The candy store paupers lie to the shareholders
They’re crossing their fingers they pay the truth makers
The balance sheet is breaking up the sky
Midnight Oil (1990)
Despite the negative rhetoric behind this classic hit from Peter Garrett and Midnight Oil, which refers to the Wittenoom asbestos mine in Western Australia where blue asbestos was mined between 1947 and 1966; mining has been responsible for much of Australia’s economic prosperity in the last 30 years. Coal and iron ore are the big contributors, responsible for some 30% of Australia’s gross exports.
With pressure from climate change and the increase in renewable energy certainly impacting the demand for coal, the question this article investigates is, what will the Australian Mining landscape look like in 10 years’ time?
Are we going to see an ever-increasing momentum shift away from coal, or is the adoption of renewable energy still too slow?
The uptake of renewable energy is especially slow in the Asian region, which raises another question of whether existing coal mines will experience a resurgence and their share prices recover. And what about iron ore? The strong just keep getting stronger with steel demand – especially in China – estimated to grow with the continued urbanisation over the medium term pushing peak steel demand out for potentially 3 to 4 years. Are there other commodities from a global perspective that have the potential to keep Australia’s mining industry at the leading edge of the supply equation?
Is nickel back?
One commodity that could fit into this scenario is nickel. For the past 50 years, the principle uses of nickel went into the production of stainless steel. Nickel is what makes stainless steel so durable. With the advent of the electric vehicle industry, the world has focused its attention on the production of batteries. Nickel is used in the production of the cathode in lithium ion batteries. Nickel enhances the energy storage capacity of the battery allowing electric vehicles to travel further on a single charge. The surge in demand for nickel for use in batteries led to BHP choosing not to sell off its Western Australian mine and rather invest further capital by building a nickel processing plant to manufacture nickel sulphate. This investment has paid off for BHP’s Nickel West operation, with some 75% of its nickel production now being sold into the electric vehicle battery materials industry. With estimates forecasting 50% of vehicles on the road being electric by 2050, the longevity of a robust nickel industry in Australia looks pretty good.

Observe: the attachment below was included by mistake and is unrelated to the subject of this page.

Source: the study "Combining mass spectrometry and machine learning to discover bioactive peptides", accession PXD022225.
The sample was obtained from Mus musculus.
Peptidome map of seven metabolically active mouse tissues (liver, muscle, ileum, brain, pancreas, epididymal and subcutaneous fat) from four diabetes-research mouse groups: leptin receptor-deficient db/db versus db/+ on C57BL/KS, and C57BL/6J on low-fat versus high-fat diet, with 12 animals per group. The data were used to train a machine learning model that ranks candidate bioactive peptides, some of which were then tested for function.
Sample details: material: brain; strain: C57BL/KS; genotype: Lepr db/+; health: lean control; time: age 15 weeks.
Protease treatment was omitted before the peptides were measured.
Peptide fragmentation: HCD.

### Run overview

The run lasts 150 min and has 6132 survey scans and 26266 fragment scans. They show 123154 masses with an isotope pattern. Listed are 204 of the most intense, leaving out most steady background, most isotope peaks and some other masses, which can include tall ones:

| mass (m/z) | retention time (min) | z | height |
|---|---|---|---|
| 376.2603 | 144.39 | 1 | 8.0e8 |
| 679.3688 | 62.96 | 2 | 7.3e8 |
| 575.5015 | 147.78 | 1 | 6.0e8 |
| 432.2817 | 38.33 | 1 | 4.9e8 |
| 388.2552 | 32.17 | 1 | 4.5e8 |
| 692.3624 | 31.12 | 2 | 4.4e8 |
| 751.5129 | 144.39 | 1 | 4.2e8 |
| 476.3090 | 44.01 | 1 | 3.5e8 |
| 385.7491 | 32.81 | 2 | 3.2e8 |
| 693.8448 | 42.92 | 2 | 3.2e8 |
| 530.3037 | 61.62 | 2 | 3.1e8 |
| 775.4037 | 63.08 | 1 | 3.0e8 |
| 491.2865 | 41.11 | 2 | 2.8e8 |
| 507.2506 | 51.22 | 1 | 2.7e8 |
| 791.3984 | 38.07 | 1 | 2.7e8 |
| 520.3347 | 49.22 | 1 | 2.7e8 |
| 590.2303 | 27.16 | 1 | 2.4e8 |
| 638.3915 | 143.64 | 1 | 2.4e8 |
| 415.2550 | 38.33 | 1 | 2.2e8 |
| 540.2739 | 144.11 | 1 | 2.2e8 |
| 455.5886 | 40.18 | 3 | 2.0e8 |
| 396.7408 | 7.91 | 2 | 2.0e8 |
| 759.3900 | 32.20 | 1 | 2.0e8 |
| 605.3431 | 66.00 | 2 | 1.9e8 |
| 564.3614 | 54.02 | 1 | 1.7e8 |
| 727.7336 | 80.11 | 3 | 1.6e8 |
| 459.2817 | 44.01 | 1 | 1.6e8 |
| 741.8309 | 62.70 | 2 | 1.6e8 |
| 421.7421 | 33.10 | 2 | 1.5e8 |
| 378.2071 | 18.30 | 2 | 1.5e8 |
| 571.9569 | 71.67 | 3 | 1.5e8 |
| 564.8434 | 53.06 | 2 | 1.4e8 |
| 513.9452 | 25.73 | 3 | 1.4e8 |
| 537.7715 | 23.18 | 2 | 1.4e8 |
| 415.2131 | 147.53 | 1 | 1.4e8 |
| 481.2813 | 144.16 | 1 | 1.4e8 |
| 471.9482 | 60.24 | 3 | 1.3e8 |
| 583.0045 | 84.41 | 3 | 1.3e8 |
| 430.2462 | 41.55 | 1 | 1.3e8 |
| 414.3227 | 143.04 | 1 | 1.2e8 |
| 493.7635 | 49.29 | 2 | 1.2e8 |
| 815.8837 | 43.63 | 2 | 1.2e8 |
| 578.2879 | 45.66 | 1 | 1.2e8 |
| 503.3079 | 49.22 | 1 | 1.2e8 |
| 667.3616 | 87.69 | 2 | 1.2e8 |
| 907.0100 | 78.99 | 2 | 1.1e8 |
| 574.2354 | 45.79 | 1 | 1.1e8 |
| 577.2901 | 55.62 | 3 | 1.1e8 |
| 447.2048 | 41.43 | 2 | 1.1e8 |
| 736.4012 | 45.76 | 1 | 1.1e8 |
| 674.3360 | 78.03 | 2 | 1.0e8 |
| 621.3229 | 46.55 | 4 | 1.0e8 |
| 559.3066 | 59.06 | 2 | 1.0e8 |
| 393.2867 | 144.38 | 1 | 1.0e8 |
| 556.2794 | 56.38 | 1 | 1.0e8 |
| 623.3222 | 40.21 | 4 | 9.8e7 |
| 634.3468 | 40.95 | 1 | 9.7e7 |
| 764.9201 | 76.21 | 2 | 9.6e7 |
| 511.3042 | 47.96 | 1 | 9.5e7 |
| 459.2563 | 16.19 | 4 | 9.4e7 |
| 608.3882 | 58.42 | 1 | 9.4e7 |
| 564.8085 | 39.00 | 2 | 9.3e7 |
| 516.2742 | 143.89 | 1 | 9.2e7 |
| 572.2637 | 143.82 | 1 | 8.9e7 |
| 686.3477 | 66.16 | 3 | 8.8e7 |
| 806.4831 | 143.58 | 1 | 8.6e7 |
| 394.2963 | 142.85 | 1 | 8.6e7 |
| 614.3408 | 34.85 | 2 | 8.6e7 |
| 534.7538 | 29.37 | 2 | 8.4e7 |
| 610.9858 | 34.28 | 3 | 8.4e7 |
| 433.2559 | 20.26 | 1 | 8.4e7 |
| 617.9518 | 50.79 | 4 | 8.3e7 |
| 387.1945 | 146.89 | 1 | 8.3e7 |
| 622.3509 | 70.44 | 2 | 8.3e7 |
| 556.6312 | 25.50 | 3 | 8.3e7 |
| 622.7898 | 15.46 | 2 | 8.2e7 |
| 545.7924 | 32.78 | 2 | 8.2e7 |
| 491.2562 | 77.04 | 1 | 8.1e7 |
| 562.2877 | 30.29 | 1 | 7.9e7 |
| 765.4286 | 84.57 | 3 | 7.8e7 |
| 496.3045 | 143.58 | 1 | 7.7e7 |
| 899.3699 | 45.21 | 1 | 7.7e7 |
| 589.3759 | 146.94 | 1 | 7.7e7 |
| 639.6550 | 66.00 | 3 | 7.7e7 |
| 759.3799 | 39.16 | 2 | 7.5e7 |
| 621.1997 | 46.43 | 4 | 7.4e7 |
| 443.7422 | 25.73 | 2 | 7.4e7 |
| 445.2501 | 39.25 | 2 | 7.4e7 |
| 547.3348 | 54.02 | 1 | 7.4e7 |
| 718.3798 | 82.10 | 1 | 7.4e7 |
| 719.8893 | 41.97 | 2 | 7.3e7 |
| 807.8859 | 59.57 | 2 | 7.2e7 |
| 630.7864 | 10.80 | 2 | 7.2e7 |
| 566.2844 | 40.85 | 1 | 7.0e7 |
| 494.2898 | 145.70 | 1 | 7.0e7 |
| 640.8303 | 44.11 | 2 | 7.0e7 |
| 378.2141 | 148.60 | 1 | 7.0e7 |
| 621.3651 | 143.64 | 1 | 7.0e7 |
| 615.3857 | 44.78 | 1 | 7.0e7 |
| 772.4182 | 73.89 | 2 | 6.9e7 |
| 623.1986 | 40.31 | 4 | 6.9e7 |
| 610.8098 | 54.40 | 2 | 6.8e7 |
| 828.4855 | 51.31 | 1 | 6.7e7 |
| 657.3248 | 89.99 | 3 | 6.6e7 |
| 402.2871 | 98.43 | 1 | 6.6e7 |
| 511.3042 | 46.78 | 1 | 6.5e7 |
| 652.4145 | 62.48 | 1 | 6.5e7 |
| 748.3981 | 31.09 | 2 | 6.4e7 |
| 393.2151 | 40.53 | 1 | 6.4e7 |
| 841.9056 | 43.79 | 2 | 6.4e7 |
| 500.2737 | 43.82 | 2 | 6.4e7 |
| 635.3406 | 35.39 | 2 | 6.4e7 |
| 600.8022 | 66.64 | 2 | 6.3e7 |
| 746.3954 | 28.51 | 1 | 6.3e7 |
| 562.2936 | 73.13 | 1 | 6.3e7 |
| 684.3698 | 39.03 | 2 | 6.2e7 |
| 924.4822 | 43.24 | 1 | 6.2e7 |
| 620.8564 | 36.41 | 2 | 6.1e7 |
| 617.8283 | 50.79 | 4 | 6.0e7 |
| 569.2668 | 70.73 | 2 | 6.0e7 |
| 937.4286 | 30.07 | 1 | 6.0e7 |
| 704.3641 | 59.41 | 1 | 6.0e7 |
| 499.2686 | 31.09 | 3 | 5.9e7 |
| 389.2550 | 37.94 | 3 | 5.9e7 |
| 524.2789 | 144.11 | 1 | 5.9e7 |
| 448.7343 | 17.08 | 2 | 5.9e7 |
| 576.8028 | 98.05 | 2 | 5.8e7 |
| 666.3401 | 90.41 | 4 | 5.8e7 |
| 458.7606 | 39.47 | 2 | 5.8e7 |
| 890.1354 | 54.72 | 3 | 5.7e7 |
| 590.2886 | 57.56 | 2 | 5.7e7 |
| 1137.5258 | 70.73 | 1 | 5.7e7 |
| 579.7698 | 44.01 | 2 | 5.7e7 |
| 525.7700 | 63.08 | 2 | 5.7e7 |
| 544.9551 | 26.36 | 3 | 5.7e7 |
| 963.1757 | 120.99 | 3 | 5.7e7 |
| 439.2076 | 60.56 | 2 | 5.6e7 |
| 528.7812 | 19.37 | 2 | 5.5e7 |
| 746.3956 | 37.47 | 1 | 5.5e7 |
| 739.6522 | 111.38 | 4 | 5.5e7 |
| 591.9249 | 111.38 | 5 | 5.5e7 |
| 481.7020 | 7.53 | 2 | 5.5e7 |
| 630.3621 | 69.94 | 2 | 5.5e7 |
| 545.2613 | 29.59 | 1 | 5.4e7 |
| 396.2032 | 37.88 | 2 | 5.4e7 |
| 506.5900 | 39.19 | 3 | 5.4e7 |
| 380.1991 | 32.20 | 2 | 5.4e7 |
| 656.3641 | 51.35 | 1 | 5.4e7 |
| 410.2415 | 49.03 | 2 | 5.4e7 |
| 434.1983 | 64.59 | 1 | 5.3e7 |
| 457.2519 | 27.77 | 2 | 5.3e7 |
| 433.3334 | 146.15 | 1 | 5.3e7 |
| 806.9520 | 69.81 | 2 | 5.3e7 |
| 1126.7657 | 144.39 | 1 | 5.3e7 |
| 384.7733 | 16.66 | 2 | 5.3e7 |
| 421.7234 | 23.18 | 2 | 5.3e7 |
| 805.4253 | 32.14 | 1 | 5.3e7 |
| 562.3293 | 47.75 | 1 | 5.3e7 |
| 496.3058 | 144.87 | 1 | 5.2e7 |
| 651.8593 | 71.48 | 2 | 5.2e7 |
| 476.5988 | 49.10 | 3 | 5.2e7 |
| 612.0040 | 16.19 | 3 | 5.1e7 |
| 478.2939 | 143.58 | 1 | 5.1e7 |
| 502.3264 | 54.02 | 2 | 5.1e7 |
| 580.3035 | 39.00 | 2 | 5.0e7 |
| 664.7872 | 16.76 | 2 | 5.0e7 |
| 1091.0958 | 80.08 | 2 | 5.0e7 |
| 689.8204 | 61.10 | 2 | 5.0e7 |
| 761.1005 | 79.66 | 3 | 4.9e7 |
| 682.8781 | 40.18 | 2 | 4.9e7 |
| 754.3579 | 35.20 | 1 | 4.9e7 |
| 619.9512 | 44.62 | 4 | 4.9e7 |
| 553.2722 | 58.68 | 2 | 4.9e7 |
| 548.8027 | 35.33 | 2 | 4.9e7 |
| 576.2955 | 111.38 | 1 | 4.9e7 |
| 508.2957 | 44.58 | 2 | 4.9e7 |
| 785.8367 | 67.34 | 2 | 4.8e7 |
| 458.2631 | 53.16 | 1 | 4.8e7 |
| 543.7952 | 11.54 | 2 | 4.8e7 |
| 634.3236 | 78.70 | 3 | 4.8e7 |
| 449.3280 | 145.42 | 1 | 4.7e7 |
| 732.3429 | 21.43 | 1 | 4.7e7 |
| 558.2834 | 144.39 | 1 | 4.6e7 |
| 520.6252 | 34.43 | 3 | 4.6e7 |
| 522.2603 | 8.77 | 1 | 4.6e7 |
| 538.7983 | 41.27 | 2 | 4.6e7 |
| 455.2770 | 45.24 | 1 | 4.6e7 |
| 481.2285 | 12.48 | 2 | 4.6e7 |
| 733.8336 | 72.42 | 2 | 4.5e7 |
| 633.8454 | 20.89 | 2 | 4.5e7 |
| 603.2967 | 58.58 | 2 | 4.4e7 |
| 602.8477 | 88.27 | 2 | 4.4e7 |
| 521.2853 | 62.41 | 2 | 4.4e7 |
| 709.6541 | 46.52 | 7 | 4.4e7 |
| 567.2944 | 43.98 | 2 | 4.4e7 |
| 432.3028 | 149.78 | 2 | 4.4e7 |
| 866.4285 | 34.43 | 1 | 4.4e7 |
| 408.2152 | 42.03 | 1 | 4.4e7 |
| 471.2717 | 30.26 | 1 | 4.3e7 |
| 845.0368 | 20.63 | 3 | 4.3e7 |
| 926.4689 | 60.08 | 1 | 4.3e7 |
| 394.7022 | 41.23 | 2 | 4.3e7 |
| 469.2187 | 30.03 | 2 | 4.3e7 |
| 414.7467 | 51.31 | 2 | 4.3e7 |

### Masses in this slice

Large scale growth in battery grade/Class 1 Nickel production, using High Pressure Acid Leach (HPAL) is technically challenging and requires capabilities that experienced mining giants like BHP to deliver. Barriers to entry from both a technology and production perspective are high, with existing Ferronickel and Nickel Pig iron producers finding it prohibitively expensive to remove iron and other impurities to create battery grade nickel sulphate. BHP’s Nickel West production of nickel sulphate from the dissolution of refined nickel powder and briquettes at its Kwinana facility in WA is not the only electric vehicle derived product on its radar.
Can cobalt keep up?
Cobalt is another commodity with a critical role to play in the EV sector. Cobalt is also used in the manufacture of cathodes to provide stability and high energy density which allows batteries to operate for longer periods and more safely.
Cobalt is usually produced as a by-product of copper and nickel ore processing. Despite not having anywhere near the reserves of the deposits in the Democratic Republic of Congo, Australia does rank second, but importantly, does not have the issues of child labour and human rights abuses of the African nation. As the auto and battery makers inch towards a more ESG-orientated source of supply, the technology being developed by BHP in conjunction with the CSIRO to produce cobalt sulphate from high temperature ammonia leach could well become one of those 50-year projects that keep Australia at the forefront of mining and ore processing.
The views expressed in this article are the views of the stated author as at the date published and are subject to change based on markets and other conditions. Past performance is not a reliable indicator of future performance. Mason Stevens is only providing general advice in providing this information. You should consider this information, along with all your other investments and strategies when assessing the appropriateness of the information to your individual circumstances. Mason Stevens and its associates and their respective directors and other staff each declare that they may hold interests in securities and/or earn fees or other benefits from transactions arising as a result of information contained in this article.